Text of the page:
Those hacked e-mails from the Climatic Research Unit at the University of East Anglia. One contains the word “trick” (‘trick’ — a scientist’s slang for a clever (and legitimate) technique). The global warming deniers have now taken it as a matter of deep faith and repeated as though mere repetition will make it true: those e-mail are proof that all global warming data from Climatic Research Unit at the University of East Anglia and thousands of climate scientists from around the world is fake. That is not even remotely true. Where is the counter research. The aggregation of compelling data to the contrary. There is at least one scientist who has been published who says global warming is doubtful and even if the planet is warming it is part of a natural cycle. Why was he even published. He seems to been able to skip over the peer review process as no one is able to replicate his data. Seen any headlines or featured news columns about the dubious data being used by global warming deniers like James Inhofe (R-OK). No, you have to go to science journal and research center sites. The science writer for the librul New York Times wrote about how the scientists at Climatic Research Unit at the University of East Anglia decided not to use tree ring data ( discussed in the infamous e-mails) and then admits they used instrument temperature measurements instead. The rest of Tierney’s piece simply goes off on a tangent of possibilities to be inferred from that snippet of information. Instead of full stop – scientists rejected spurious data, only published data they had hard evidence for. Tierney does not link to other research done at climate centers such as Yale – Global Temperatures Could Rise More Than Expected, New Study Shows, or Concordia University’s Department of Geography, Planning and the Environment – Carbon Emissions Linked To Global Warming In Simple Linear Relationship or the California Academy of Sciences – New study finds that the average ecosystem will need to shift about a quarter mile per year to keep pace with global climate change or even our very own NOAA reports – The Instrumental Record of Past Global Temperatures and Paleoclimatic Data for the Last 2000 Years. No Tierney actually links to a blogger who he says is dissecting the e-mails. Science writer at the librul NYT links to climate skeptic with zero science credentials and dubious analytical skills – not a new low in journalism, but certainly belongs in the annals of journalistic hackery. John provides no links to even one of the thousands of papers that support anthropogenic global warming.
Tierney was also the science writer that cried wolf about the city of New York considering passing a law against adding salt ( sodium chloride) to foods claiming the government was thus experimenting with people who could suffer dire effects from low sodium laws. He left out two simple facts, people would still be free to add iodized salt to their food and that most foods naturally contain sodium chloride – thus people generally not only get more than they need, a salt free diet is very difficult because it occurs naturally in so many foods – especially meat.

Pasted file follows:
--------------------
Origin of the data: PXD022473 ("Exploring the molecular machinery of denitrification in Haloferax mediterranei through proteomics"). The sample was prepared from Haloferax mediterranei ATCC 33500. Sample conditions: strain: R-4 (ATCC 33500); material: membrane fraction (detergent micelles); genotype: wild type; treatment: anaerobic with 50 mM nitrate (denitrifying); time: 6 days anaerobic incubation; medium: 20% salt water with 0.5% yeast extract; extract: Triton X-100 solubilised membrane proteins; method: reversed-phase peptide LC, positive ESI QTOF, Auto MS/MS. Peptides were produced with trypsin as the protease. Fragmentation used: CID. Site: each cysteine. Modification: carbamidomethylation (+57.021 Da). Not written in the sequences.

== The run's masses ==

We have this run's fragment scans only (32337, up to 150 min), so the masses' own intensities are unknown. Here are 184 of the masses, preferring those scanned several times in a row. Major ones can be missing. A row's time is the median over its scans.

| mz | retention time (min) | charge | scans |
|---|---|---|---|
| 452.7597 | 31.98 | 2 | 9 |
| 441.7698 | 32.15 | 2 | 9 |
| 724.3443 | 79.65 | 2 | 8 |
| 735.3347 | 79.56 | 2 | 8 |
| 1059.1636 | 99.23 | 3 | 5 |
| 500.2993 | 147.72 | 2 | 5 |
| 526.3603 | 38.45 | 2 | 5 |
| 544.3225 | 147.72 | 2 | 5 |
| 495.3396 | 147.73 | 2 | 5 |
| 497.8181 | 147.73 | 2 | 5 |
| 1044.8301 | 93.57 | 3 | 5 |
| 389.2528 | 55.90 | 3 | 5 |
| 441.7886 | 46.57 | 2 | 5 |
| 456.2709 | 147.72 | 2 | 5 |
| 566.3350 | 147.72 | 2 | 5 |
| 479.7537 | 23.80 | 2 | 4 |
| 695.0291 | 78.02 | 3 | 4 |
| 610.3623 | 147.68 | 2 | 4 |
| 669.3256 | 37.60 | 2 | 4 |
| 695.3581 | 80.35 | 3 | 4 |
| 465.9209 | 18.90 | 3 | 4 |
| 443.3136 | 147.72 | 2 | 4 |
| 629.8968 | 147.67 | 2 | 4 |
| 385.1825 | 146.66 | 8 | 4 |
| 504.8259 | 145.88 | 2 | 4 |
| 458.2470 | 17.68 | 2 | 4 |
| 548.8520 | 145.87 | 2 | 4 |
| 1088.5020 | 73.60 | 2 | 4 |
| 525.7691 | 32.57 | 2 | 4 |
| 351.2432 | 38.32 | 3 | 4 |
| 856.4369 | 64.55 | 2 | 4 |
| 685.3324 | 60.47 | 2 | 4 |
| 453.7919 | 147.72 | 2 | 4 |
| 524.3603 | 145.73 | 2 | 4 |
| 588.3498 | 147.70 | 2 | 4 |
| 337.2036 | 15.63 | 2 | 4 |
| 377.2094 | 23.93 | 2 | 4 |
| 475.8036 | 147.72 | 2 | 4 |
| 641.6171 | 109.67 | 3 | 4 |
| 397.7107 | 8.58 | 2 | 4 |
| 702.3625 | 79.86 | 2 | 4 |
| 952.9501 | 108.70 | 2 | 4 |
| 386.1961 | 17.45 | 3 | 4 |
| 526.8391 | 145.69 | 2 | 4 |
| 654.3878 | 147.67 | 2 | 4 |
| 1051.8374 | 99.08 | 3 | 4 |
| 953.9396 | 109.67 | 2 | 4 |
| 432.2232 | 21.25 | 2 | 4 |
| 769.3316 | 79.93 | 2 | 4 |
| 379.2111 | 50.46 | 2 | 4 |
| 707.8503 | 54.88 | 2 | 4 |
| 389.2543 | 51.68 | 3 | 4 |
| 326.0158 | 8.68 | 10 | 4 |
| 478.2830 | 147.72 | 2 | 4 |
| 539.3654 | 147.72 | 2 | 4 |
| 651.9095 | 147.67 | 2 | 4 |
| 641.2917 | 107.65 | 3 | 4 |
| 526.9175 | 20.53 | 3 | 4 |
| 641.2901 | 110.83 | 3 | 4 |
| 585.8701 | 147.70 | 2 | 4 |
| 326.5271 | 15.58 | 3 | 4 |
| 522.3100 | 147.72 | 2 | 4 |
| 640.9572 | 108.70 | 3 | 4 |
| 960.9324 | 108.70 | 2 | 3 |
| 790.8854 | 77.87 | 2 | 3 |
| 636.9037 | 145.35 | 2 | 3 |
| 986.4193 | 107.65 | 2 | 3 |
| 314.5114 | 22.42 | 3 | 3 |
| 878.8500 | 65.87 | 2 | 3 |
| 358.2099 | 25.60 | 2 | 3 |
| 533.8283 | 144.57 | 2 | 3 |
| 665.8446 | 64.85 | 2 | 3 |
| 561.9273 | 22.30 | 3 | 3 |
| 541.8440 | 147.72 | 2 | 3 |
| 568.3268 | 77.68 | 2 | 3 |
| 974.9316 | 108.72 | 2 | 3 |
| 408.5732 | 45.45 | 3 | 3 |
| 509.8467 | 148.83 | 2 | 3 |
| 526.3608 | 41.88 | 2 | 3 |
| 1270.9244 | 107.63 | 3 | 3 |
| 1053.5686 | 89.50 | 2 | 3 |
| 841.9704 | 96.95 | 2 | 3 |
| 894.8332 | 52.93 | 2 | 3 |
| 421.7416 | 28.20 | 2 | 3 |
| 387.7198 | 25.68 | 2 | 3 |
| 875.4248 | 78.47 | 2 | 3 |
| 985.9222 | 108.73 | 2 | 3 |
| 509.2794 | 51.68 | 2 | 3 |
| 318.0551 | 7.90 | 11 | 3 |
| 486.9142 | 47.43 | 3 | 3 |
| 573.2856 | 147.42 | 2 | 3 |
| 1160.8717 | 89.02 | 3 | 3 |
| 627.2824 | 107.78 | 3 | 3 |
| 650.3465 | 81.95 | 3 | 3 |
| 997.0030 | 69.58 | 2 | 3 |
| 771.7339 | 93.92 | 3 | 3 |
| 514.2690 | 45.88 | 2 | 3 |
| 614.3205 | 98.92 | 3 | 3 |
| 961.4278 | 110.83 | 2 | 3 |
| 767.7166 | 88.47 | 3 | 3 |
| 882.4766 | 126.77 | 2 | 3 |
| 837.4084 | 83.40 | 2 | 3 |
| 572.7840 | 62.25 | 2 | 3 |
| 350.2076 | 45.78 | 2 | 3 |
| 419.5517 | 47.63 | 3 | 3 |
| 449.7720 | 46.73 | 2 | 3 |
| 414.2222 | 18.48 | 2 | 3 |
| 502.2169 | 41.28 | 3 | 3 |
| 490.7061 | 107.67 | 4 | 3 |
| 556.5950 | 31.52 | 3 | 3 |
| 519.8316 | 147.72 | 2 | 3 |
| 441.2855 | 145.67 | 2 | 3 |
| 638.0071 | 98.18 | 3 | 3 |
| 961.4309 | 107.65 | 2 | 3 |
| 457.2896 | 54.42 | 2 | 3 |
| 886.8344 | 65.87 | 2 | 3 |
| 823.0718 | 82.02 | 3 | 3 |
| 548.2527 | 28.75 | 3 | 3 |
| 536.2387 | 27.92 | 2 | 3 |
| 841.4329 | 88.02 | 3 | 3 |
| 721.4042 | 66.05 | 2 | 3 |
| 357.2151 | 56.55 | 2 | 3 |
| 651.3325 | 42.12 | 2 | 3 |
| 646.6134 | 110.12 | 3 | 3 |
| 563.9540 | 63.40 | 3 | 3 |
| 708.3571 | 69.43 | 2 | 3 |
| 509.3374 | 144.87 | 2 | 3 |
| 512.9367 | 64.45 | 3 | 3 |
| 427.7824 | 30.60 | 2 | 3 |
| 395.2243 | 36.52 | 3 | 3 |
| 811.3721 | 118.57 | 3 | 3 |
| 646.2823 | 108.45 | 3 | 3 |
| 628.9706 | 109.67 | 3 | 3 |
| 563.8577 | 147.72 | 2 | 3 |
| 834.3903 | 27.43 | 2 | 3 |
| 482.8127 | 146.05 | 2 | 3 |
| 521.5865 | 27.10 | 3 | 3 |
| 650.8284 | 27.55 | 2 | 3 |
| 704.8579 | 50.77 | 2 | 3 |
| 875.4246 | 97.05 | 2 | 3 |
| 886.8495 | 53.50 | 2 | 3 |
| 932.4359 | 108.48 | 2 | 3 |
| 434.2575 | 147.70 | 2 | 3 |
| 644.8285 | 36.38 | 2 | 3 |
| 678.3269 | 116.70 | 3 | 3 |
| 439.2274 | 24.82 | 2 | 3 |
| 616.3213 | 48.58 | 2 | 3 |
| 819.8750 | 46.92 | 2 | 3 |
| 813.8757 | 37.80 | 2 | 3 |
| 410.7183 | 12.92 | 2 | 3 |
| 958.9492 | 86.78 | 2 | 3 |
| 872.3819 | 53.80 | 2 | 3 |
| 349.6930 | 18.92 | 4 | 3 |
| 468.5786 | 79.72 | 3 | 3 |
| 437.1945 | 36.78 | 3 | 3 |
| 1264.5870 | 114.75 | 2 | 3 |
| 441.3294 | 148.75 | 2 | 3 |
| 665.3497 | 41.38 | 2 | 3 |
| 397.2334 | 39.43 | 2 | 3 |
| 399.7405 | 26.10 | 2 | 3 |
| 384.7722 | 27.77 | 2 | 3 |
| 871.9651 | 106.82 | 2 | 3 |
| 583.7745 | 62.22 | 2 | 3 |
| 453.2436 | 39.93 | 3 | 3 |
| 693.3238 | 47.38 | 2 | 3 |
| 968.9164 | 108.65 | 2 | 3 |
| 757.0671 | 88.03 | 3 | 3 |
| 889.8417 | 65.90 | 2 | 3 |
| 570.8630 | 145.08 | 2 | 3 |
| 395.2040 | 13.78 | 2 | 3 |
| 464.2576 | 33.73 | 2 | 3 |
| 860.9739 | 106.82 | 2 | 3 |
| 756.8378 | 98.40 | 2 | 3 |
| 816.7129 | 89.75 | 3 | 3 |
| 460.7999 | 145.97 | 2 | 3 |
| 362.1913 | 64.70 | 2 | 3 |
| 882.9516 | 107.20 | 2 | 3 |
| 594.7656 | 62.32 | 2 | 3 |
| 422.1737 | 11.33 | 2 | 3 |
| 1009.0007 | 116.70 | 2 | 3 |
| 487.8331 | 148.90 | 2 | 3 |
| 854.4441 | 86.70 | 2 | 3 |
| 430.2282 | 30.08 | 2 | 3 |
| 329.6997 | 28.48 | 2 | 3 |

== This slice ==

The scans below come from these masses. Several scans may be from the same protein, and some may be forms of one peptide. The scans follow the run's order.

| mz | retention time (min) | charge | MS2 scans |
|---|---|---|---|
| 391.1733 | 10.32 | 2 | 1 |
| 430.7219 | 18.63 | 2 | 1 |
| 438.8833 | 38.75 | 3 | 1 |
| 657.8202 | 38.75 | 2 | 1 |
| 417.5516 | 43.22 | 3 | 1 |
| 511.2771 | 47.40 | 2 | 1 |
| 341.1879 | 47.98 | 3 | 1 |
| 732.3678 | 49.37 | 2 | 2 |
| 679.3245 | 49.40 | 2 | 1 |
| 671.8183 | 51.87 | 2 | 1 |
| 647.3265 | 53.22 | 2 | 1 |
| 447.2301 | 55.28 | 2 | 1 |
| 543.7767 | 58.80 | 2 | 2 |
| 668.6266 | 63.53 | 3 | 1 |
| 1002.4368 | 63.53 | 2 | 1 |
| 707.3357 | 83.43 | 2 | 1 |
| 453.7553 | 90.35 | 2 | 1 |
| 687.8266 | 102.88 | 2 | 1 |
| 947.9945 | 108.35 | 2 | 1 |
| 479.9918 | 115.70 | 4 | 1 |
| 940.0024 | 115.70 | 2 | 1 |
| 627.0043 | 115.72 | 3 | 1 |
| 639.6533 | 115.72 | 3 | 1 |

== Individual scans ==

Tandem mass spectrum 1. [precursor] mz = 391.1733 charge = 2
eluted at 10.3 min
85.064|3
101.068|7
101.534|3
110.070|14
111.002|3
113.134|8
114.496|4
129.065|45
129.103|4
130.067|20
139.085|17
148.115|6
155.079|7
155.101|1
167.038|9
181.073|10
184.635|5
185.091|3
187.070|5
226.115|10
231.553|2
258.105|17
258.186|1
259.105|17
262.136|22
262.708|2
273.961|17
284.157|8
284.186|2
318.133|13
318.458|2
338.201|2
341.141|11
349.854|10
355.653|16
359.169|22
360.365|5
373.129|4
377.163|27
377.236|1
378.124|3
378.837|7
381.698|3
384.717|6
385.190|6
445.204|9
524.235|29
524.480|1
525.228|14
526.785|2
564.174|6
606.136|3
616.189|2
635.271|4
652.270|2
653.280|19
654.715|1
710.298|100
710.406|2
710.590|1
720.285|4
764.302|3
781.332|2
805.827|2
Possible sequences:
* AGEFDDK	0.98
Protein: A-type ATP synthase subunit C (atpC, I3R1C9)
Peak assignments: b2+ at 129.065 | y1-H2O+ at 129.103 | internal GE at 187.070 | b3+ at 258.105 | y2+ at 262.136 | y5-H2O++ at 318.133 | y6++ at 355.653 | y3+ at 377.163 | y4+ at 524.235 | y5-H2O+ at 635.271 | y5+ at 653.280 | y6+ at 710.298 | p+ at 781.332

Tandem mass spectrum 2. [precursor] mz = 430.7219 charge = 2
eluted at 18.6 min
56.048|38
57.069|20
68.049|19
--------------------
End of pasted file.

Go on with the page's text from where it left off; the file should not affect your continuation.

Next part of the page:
More on the subject of hackery – Reason Editor suggests his own magazine is lying By Glenn Greenwald. Reason has always been a mixed bag that included some good pieces on 1st and 4th Amendment. For the most part they have always been weak on economic issues – American labor is either invisible or unreasonable in expecting a living wage. They have not figured out that corporate collectivism – the shrine at which they worship – is every bit as evil as Stalin’s state collectivism. The general tenor over there is being further compromised by a mild panic over being associated with the conservative/Randian inspired economic policies that lead to the Great Recession. The back pedaling and excuse making should be an embarrassment, but hey they have a site that needs traffic and a magazine to sell.
So according to Welch, Obama “lied” because he used the word “report” to describe what the CBO does and because he suggested the CBO’s projections are reliable. What, then, does that say about numerous Reason editors and writers, who wrote the following back when Reason loved the CBO because it was reporting that Obama’s health care proposal and other policies would increase the deficit? Using Welch’s “reasoning,” it must mean that Reason’s staff is filled with outright liars:
Reason Editor Peter Suderman, July 10, 2009: “I won’t dispute that Medicare is popular, or that politicians — even Republicans — don’t usually criticize it, but it hasn’t exactly been an unqualified success. On the contrary, as the CBO reports, the program’s fiscal future looks dire.”(bold mine)
Few things invented by man and certainly no social policy has ever been “an unqualified success”. An editor no less reaches for a meaningless cliché to convey a message devoid of any substance, but passes for a semantic wink and node. A dog biscuit treat of sorts for a readership always anxious to hear that some enlightened social policy is not or was not up to Galt-like standards.
The thrush of Glenn’s column was Reason was glad to quote CBO reports as an authoritative source until the CBO issued a couple reports that were contrary to Reason’s agenda.